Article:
As a consumer, you can spend a fraction of the $30,000 by getting the consumer-grade GPUs instead, which is why, as an individual or a research group, it’s been very fashionable to build your own ML training cluster. You can just buy the consumer-grade GPUs if you’re small enough and you don’t have to worry about the data center licensing. But if you’re actually building a data center of a certain scale, then Nvidia requires you to buy these more expensive GPUs because there just isn’t any alternative—not a commercially available one anyway.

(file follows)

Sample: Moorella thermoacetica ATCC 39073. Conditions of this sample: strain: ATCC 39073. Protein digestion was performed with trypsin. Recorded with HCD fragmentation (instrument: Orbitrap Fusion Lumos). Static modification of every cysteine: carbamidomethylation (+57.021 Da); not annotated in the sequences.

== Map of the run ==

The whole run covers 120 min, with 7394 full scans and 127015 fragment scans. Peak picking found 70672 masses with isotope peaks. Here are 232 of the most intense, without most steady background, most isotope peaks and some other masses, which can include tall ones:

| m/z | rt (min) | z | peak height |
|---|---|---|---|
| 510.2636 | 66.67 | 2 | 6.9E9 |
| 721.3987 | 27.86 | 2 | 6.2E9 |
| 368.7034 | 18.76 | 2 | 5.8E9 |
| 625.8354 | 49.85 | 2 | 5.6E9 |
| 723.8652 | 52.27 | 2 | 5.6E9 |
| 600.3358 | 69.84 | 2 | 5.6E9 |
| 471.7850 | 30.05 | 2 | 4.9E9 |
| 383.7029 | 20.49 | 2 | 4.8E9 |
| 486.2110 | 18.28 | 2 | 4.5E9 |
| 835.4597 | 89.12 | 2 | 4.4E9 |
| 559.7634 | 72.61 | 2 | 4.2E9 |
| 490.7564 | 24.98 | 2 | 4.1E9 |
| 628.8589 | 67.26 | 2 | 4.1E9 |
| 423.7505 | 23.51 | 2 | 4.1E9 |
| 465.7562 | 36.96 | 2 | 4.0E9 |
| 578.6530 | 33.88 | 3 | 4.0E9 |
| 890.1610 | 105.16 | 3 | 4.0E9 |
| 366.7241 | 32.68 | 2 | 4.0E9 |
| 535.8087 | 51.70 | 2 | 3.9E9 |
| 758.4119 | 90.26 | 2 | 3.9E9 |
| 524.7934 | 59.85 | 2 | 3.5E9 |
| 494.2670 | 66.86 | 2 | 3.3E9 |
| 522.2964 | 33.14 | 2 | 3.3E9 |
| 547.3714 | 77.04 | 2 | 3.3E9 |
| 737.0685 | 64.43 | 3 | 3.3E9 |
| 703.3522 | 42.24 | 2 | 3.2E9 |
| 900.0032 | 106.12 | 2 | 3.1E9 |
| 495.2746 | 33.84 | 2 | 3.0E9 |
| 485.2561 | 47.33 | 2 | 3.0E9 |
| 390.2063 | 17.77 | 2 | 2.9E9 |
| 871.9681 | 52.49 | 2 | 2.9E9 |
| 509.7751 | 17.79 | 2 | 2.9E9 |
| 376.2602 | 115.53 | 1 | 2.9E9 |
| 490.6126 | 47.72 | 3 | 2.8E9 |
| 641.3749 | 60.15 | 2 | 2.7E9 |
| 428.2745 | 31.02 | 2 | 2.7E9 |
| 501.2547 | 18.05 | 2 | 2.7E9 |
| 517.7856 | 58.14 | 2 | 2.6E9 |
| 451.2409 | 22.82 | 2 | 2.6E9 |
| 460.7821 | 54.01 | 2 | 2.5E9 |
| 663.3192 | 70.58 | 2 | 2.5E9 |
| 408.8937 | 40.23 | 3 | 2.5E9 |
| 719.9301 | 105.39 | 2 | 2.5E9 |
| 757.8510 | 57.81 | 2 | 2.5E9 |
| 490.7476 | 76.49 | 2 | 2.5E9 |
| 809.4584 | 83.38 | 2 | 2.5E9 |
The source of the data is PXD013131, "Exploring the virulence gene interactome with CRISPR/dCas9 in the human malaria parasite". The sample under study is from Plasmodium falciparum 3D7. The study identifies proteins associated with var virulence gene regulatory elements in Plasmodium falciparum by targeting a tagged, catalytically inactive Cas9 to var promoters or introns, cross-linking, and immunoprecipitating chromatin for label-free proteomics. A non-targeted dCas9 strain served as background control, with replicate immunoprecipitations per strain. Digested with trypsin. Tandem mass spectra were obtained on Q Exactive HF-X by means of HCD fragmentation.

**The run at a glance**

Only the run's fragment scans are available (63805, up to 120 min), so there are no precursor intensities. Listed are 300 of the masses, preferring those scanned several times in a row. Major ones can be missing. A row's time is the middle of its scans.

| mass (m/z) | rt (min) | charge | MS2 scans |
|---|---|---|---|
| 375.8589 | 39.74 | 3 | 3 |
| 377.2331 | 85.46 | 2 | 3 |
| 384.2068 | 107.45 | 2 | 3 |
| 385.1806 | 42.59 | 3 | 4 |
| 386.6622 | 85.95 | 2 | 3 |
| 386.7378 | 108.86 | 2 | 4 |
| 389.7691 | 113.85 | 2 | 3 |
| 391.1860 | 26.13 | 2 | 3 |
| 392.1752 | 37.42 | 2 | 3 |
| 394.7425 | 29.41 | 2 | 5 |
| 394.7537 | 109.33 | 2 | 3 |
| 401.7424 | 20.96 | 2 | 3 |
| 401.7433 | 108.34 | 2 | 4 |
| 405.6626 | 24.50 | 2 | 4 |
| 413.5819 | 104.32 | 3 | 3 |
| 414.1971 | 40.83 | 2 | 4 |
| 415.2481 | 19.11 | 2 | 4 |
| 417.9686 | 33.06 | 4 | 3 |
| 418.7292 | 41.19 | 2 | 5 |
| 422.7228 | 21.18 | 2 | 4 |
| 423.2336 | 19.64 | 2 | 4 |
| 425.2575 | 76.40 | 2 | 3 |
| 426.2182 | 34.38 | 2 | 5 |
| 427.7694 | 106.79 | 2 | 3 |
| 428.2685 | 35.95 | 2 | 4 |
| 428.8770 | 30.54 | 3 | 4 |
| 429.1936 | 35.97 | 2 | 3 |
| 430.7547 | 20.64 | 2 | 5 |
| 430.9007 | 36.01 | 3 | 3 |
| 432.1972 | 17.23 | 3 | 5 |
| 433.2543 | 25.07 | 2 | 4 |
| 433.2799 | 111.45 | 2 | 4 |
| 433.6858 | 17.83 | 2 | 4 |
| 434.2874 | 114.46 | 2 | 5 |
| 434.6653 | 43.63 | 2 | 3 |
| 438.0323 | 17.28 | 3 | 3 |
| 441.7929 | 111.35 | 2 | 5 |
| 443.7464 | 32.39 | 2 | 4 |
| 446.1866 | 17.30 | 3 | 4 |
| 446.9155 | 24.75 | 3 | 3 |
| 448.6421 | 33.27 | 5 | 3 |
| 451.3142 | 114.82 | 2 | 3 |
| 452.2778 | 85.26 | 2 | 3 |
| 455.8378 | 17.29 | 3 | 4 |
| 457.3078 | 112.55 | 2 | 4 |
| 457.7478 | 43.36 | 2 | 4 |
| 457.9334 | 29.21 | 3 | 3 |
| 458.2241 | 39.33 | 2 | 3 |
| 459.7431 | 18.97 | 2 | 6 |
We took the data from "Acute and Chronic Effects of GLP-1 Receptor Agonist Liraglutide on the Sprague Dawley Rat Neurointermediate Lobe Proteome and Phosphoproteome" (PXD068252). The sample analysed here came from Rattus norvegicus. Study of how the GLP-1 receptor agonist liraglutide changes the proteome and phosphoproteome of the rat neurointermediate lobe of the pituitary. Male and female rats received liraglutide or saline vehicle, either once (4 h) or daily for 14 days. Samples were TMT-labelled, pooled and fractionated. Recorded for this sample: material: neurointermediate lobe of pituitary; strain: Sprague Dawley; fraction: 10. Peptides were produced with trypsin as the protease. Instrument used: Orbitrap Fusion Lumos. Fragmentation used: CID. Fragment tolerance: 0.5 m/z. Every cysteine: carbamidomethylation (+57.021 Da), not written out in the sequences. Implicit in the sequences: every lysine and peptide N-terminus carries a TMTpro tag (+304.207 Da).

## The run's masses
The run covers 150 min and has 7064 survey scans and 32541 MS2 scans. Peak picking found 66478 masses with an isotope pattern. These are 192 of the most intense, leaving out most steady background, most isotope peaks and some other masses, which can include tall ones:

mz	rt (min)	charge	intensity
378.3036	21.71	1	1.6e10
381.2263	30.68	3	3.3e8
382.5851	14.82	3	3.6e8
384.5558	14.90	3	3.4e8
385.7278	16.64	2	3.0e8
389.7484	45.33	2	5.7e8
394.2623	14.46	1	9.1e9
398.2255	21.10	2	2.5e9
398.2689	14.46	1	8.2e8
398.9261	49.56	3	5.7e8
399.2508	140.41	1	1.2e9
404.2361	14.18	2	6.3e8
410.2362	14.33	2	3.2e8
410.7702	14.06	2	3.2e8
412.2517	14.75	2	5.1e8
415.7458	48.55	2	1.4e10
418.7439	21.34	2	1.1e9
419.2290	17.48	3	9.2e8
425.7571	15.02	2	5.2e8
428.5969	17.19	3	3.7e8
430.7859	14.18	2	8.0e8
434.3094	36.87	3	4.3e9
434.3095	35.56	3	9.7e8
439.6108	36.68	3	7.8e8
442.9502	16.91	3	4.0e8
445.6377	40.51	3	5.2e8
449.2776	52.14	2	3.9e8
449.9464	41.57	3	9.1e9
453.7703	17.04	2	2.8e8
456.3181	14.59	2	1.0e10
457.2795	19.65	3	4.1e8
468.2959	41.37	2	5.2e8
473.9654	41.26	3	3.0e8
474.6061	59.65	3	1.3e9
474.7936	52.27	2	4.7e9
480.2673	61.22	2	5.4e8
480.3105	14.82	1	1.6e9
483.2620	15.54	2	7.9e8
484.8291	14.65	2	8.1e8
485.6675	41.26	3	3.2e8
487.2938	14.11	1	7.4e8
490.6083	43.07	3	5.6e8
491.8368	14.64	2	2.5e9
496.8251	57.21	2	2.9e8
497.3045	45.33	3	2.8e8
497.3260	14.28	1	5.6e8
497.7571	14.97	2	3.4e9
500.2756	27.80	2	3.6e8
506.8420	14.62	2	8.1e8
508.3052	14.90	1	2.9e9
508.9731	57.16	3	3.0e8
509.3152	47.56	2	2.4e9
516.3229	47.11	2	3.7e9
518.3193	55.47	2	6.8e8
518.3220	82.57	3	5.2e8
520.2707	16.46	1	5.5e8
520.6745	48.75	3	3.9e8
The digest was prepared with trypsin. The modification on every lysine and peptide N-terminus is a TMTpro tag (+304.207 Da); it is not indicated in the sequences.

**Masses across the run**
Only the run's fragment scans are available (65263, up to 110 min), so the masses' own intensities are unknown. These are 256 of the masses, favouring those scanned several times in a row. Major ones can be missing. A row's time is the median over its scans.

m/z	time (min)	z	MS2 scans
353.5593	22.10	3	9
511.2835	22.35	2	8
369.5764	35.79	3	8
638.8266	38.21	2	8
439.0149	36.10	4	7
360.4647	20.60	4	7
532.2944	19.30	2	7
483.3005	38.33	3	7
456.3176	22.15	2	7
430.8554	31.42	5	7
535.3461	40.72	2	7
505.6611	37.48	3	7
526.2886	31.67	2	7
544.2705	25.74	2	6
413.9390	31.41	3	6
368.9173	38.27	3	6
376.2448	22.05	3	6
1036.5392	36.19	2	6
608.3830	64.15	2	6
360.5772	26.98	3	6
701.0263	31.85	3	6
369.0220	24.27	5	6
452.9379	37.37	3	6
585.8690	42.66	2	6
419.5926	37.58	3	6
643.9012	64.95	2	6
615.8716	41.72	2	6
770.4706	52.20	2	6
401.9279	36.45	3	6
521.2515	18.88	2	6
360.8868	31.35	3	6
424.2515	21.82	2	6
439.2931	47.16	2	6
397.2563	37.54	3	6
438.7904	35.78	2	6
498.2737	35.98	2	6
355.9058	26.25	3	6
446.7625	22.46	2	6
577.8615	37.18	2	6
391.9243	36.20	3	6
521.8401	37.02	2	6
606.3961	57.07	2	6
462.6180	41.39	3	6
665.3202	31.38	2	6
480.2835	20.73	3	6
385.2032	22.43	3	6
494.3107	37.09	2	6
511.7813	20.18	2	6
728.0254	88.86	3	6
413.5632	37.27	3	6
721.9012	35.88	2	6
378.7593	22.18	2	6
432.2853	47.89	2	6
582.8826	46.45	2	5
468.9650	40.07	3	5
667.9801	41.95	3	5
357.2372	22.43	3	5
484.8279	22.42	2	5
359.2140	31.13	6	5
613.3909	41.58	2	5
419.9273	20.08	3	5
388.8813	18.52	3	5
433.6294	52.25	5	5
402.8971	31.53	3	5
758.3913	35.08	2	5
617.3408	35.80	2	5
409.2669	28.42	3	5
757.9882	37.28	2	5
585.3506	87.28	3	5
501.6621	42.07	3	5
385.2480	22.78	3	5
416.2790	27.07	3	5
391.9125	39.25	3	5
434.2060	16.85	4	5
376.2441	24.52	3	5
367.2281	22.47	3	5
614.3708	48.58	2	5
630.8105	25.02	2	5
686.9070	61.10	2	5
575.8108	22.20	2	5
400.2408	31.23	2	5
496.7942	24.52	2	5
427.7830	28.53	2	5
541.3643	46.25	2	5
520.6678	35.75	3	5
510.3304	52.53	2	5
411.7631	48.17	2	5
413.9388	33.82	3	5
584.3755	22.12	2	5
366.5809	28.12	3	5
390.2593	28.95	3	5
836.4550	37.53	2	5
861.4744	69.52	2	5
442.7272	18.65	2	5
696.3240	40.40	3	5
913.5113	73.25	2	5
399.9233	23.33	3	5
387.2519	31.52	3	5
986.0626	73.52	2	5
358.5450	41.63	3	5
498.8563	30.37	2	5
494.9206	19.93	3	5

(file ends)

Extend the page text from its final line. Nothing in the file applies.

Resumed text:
Google has hardware components called TPUs (Tensor Processing Units). Google first started designing them in 2013, and the first TPUs came out in 2016. They’re now on version five of the TPUs. These are special-purpose hardware intended exclusively for the calculations needed for machine learning. This is mostly for machine learning training, although there is an inference-specific TPU as well. Every component of the TPU stack is maintained by Google. They create the hardware, the compiler, and the software. If you’ve heard of TensorFlow, the software library, that’s generally the interface through which normal people access TPUs. TPUs are special-purpose hardware. From a microarchitectural perspective, they’re very interesting. There’s no dedicated instruction cache, probably so that as much cache as possible can be used for matrix data if the designer wants. The caches for vectors are not automatic—you have to program them. Caches on almost anything else, from CPUs to GPUs, are managed by the hardware because it’s a huge nightmare to do it from software. Google’s control over the compiler technology used for TPUs allows them to push that complexity into software. TPUs also have a network designed especially for them, so it’s not just the computations; it’s also the communications between nodes. The TPU network is shaped like a big 3D torus, so there are always multiple paths to reach your destination. It’s a more complicated system than what Nvidia uses, which is basically just every Nvidia card connected to every other card. But it results in better scaling and probably better resilience as well. Google has a lot more experience than Nvidia at designing really big data center systems with all the components that implies, including networking. So they have a real advantage in these TPUs. But Google also has no interest in offering TPUs to the world for sale because Google can instead put the TPUs into their data center, put it on Google Cloud, and allow companies to actually pay them for all the compute and all the networking and to make sure that the TPUs run properly. Most companies don’t want to buy their own TPUs and run their own data centers anyway—they would much prefer to just go on the cloud. So it’s a win-win situation, really.